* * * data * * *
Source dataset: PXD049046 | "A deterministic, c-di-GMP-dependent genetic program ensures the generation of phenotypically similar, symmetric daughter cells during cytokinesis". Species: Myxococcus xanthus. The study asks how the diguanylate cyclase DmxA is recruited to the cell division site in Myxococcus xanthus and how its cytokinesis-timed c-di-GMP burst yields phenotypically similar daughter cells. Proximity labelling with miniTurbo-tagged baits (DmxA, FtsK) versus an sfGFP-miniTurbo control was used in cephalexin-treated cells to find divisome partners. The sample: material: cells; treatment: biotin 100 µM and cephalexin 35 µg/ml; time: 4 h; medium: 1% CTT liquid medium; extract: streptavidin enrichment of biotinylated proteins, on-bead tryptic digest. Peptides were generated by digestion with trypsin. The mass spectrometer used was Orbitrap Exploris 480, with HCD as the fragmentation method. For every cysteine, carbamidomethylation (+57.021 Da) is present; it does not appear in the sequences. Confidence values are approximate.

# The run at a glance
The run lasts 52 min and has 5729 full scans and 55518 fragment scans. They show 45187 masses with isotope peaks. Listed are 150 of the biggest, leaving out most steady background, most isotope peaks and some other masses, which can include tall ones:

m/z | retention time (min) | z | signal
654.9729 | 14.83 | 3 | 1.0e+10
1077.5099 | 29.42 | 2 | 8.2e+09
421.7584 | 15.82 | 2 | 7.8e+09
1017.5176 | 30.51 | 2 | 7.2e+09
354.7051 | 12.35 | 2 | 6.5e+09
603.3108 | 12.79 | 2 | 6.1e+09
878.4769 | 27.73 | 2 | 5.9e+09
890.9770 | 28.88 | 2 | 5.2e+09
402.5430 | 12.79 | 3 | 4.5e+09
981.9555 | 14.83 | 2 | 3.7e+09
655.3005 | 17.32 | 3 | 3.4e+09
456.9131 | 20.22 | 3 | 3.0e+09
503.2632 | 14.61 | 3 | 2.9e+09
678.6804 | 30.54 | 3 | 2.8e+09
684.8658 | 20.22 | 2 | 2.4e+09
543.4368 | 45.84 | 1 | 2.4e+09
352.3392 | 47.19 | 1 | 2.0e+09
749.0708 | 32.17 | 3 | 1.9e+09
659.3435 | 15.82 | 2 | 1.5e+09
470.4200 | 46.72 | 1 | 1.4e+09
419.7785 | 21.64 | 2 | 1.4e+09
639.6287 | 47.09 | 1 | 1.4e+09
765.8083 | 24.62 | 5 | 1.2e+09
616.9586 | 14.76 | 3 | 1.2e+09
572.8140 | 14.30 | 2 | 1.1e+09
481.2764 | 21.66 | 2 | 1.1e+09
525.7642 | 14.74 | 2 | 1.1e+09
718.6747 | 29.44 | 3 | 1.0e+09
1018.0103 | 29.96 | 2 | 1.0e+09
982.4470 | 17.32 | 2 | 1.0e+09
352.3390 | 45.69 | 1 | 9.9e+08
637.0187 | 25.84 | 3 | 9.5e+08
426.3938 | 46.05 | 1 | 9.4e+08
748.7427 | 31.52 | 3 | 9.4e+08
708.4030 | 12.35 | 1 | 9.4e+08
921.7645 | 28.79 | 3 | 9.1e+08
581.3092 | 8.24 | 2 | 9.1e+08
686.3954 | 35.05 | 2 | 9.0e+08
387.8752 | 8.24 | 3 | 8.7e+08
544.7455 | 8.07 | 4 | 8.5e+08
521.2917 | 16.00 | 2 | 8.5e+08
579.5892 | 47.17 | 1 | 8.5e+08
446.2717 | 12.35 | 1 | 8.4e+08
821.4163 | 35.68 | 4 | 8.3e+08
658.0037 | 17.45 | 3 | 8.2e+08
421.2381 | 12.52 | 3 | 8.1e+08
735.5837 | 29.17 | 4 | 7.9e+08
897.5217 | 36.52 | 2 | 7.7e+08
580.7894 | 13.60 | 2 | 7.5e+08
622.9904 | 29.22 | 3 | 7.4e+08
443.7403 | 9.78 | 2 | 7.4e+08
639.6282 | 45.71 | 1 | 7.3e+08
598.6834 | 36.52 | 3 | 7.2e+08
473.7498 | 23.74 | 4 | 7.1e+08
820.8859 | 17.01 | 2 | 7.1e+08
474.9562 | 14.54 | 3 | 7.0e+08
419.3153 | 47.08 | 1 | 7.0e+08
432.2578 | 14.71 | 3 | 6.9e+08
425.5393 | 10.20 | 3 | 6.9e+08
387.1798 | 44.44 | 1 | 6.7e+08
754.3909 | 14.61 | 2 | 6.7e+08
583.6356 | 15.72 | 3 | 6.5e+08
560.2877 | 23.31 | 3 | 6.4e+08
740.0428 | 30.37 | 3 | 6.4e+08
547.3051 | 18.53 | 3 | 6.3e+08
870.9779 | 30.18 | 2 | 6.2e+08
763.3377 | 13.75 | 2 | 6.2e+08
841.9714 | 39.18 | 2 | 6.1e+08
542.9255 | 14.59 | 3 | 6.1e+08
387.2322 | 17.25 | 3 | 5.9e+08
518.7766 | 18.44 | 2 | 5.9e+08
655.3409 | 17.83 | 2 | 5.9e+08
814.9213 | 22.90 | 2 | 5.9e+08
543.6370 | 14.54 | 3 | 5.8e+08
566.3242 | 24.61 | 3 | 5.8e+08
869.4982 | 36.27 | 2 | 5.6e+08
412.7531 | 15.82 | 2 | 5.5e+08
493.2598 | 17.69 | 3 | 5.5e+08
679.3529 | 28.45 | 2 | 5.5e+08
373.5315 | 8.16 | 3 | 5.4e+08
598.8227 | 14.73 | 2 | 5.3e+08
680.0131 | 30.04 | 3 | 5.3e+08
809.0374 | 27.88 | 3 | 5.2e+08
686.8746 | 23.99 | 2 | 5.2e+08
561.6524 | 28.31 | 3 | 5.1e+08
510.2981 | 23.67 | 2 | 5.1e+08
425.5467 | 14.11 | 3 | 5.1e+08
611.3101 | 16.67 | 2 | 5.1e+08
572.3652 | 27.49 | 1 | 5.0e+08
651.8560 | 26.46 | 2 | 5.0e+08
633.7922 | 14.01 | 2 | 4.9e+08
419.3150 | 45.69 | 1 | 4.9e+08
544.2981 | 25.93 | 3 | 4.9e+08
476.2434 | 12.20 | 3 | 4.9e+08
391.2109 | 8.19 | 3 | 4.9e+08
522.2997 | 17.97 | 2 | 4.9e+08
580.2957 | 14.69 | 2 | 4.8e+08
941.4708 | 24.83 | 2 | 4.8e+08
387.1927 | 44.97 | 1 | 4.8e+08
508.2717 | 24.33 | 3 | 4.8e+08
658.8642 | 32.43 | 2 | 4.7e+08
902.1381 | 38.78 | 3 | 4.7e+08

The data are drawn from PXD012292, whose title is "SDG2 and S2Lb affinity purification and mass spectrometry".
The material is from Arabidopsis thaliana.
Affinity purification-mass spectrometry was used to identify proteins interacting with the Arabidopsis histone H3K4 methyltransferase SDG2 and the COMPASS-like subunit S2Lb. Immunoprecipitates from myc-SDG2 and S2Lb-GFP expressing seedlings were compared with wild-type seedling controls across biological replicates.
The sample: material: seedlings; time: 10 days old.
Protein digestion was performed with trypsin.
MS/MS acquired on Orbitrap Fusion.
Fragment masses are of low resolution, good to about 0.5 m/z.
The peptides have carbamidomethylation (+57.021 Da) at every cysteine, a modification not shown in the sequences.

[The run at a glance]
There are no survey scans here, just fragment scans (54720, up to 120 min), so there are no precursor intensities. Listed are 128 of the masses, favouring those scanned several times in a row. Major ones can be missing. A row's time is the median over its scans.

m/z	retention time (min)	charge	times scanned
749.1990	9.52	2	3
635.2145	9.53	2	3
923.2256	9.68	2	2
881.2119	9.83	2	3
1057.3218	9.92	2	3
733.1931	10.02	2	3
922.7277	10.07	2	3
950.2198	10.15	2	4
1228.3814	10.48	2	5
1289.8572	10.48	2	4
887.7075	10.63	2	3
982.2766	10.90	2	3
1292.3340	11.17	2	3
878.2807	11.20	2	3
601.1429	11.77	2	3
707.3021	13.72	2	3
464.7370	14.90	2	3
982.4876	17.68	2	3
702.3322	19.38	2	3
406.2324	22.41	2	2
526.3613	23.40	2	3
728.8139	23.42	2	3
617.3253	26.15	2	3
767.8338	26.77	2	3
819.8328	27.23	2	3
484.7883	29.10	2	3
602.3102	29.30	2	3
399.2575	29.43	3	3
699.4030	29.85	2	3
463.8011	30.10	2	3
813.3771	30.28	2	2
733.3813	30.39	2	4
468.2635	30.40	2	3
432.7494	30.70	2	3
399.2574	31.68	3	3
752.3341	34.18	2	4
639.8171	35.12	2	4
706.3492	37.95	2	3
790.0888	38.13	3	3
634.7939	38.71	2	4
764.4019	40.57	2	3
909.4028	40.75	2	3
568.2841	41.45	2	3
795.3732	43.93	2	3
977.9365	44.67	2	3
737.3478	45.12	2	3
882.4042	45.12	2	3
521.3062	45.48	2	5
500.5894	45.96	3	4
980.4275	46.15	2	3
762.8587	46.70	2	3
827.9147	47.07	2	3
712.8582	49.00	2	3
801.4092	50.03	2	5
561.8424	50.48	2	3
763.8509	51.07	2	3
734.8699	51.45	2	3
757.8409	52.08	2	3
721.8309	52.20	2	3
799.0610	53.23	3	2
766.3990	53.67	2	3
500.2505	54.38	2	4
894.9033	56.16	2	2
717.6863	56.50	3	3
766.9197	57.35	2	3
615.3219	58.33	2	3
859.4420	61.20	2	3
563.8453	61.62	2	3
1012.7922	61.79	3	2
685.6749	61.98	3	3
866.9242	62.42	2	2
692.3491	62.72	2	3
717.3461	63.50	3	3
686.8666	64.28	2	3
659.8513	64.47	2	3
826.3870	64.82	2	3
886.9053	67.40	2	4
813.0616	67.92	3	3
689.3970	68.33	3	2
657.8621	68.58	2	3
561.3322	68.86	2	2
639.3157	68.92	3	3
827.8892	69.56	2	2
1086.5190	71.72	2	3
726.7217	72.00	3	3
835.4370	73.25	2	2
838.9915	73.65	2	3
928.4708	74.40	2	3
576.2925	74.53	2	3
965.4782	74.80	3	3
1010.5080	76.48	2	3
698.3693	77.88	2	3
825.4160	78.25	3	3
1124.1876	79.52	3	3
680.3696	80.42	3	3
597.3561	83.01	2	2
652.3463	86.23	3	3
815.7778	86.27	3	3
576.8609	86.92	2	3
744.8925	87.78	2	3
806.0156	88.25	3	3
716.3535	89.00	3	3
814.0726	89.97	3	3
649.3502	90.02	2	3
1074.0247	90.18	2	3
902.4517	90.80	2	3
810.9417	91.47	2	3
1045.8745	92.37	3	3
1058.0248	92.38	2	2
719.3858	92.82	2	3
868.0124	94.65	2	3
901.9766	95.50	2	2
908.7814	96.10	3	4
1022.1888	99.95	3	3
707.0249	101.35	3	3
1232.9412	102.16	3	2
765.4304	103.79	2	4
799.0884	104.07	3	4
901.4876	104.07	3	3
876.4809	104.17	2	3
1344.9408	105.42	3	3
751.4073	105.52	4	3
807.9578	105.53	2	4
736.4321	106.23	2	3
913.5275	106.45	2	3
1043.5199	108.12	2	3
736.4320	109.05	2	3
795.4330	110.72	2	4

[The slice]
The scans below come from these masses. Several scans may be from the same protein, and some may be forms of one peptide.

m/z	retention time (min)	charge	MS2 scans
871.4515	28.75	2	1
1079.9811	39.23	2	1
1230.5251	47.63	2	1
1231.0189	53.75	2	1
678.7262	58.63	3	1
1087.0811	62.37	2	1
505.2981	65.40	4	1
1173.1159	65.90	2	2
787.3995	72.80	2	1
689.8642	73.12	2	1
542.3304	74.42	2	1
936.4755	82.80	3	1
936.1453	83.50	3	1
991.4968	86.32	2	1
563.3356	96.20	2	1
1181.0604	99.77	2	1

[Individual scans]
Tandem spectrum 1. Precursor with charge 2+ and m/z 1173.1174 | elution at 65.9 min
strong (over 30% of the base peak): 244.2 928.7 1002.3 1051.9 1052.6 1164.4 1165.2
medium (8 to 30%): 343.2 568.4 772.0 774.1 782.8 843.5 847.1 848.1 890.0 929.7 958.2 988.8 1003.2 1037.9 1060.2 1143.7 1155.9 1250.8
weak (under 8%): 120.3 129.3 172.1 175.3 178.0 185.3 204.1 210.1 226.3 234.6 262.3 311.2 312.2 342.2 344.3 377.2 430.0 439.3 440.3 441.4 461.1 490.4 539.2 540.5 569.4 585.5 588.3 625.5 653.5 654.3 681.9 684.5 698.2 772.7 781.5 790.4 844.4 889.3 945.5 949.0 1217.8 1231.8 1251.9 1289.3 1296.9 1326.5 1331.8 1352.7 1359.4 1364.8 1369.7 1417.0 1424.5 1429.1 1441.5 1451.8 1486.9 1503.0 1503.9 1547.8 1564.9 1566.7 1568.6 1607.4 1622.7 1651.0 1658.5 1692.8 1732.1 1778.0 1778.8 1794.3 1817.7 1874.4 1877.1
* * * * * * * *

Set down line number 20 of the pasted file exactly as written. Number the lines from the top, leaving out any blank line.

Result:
543.4368 | 45.84 | 1 | 2.4e+09